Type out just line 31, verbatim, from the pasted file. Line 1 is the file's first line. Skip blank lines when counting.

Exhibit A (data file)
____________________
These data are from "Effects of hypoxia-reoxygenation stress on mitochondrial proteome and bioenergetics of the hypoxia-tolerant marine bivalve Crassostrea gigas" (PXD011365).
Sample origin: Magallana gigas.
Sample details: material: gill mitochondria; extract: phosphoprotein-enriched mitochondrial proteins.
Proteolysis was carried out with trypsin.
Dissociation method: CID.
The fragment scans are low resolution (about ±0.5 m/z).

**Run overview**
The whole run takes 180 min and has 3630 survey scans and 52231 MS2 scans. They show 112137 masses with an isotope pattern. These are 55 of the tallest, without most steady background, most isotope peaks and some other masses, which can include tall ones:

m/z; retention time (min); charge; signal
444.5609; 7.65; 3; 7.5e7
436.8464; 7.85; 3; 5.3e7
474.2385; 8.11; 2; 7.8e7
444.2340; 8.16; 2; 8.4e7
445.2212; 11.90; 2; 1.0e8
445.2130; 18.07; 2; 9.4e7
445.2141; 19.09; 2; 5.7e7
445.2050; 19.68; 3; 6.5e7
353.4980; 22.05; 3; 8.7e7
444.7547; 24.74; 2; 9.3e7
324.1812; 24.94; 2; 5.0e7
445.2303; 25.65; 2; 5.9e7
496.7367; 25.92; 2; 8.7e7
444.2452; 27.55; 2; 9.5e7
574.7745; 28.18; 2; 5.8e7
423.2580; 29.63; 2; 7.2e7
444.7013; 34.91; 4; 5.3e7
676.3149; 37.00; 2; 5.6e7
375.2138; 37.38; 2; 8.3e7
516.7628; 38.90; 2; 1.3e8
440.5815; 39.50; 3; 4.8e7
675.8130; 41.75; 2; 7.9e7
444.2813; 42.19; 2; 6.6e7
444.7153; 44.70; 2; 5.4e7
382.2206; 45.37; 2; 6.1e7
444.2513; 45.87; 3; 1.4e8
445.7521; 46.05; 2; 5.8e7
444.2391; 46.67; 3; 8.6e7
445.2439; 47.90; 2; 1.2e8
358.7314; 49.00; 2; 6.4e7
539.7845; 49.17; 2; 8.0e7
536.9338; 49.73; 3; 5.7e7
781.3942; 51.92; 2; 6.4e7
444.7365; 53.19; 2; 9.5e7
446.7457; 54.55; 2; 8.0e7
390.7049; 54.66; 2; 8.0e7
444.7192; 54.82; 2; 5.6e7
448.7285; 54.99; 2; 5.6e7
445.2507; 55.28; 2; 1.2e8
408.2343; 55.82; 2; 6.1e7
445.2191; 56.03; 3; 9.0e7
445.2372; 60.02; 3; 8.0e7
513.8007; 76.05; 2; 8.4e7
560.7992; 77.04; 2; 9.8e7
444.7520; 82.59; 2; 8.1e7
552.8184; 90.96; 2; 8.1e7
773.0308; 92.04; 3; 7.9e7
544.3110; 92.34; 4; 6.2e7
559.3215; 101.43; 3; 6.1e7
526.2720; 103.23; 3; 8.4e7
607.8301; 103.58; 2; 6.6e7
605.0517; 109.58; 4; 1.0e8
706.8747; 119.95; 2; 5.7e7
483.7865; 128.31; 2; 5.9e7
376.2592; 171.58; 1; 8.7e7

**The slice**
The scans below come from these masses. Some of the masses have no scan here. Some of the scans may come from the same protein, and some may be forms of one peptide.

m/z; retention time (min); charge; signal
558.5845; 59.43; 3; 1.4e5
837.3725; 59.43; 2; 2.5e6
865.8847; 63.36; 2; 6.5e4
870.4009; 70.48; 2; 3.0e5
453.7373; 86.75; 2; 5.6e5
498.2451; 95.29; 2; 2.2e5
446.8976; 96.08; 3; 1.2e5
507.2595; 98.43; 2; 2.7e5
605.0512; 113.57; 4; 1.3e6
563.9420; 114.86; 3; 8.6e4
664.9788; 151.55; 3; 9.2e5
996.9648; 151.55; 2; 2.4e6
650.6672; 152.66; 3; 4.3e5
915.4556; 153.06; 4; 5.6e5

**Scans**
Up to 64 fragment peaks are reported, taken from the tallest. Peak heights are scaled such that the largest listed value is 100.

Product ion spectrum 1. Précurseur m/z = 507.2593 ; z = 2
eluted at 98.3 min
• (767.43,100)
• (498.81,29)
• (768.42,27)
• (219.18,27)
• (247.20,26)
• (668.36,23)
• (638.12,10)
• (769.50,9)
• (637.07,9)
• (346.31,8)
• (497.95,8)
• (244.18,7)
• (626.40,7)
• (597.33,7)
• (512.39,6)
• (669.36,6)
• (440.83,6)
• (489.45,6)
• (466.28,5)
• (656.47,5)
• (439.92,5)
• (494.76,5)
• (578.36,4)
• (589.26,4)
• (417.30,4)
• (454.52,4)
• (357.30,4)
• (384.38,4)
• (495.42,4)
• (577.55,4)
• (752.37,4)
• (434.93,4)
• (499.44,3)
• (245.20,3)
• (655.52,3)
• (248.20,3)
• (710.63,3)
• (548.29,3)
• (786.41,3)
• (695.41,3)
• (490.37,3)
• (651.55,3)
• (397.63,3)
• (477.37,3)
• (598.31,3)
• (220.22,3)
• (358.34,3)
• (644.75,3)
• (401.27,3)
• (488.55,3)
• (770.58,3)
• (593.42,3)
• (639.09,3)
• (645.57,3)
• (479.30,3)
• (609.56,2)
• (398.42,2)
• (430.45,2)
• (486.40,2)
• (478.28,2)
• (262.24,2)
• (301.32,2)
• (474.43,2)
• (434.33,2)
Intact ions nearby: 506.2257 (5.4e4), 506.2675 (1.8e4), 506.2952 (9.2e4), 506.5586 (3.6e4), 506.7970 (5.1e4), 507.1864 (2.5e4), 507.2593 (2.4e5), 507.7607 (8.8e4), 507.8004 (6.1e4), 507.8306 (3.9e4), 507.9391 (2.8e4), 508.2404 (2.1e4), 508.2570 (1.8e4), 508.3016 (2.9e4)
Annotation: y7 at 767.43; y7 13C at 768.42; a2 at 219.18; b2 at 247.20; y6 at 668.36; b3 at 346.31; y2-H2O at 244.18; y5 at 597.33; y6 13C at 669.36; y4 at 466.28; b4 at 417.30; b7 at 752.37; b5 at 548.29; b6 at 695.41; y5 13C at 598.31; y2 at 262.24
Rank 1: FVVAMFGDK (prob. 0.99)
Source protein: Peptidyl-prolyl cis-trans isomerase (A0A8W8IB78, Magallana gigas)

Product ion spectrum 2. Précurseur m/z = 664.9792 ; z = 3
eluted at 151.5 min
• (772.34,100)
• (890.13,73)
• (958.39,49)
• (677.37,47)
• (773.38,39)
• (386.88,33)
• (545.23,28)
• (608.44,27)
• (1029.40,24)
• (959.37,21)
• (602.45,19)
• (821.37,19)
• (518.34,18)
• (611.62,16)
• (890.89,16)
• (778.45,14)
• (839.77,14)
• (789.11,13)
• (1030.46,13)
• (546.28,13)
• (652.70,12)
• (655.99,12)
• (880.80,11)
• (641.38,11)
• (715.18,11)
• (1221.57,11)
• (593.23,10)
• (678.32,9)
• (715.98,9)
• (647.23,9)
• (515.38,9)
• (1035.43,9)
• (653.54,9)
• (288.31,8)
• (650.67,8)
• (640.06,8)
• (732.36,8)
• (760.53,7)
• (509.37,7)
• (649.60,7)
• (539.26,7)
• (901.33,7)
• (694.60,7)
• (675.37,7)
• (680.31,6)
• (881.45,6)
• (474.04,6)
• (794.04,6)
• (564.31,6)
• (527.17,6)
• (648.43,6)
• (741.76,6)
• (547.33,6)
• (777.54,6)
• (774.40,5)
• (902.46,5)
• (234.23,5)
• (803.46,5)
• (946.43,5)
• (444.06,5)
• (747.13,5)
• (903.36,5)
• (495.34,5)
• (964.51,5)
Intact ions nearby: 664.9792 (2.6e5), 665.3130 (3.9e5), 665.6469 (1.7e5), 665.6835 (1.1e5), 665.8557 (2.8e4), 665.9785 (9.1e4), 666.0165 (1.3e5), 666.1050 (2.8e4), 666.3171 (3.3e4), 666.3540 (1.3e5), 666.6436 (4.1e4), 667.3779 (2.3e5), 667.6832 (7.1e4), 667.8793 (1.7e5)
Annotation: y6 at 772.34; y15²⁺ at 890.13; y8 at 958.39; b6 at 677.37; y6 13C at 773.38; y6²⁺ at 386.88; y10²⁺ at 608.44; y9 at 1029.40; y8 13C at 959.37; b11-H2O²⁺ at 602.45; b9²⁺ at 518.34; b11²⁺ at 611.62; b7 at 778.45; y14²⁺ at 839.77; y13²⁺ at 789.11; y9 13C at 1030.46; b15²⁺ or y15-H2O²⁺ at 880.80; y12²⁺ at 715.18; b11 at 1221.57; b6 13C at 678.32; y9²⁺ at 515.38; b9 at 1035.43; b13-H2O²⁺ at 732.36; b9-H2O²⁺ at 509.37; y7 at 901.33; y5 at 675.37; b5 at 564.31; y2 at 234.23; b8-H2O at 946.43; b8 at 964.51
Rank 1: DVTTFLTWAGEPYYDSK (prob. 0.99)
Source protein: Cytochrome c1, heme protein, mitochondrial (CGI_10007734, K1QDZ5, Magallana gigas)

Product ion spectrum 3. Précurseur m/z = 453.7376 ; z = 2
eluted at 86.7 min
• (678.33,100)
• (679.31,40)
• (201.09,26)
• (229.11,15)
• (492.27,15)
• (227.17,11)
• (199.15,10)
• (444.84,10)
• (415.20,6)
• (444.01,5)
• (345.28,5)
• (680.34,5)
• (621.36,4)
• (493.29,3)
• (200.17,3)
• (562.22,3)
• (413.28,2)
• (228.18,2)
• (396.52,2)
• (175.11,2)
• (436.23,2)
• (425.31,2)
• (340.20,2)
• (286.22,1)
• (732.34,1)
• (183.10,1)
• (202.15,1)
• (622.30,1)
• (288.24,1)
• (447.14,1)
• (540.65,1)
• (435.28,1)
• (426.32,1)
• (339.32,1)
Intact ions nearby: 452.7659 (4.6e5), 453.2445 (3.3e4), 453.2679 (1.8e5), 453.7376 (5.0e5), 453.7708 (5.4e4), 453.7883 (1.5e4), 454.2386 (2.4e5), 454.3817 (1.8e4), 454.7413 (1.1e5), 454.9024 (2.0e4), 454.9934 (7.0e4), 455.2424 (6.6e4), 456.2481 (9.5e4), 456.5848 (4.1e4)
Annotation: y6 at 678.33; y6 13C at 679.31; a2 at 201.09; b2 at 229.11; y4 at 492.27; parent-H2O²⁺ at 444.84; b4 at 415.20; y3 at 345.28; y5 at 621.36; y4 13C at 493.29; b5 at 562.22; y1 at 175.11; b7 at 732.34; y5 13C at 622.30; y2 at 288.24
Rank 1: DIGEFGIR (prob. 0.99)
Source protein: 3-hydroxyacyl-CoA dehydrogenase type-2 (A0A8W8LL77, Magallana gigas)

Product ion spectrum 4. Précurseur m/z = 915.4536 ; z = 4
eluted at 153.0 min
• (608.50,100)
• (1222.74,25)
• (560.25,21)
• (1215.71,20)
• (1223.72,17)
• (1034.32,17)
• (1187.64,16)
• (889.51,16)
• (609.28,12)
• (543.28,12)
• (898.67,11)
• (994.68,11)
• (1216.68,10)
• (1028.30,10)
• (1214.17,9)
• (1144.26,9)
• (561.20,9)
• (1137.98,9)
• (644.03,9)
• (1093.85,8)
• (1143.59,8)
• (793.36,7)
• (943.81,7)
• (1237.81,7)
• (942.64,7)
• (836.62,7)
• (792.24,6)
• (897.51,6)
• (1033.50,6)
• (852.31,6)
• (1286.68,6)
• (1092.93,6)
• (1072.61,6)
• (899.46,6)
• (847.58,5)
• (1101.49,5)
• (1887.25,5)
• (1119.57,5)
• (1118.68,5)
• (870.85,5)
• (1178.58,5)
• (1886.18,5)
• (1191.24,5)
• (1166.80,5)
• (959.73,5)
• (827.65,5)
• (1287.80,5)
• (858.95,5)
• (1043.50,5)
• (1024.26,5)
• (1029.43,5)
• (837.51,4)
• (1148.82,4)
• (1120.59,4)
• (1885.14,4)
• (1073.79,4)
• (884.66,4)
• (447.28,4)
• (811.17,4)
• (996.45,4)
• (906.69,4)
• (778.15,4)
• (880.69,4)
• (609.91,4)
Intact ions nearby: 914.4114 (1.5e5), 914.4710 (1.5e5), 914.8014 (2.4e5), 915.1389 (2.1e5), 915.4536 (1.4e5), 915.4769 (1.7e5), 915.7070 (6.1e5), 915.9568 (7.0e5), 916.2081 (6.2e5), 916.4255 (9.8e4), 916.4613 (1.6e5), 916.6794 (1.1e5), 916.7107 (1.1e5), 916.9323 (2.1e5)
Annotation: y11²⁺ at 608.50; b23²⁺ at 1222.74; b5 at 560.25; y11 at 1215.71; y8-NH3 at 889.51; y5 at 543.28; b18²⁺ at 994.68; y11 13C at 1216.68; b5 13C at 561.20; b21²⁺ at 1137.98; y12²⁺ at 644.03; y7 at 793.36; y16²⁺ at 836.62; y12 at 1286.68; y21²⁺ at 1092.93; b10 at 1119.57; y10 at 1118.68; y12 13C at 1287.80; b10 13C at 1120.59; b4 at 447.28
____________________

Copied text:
675.8130; 41.75; 2; 7.9e7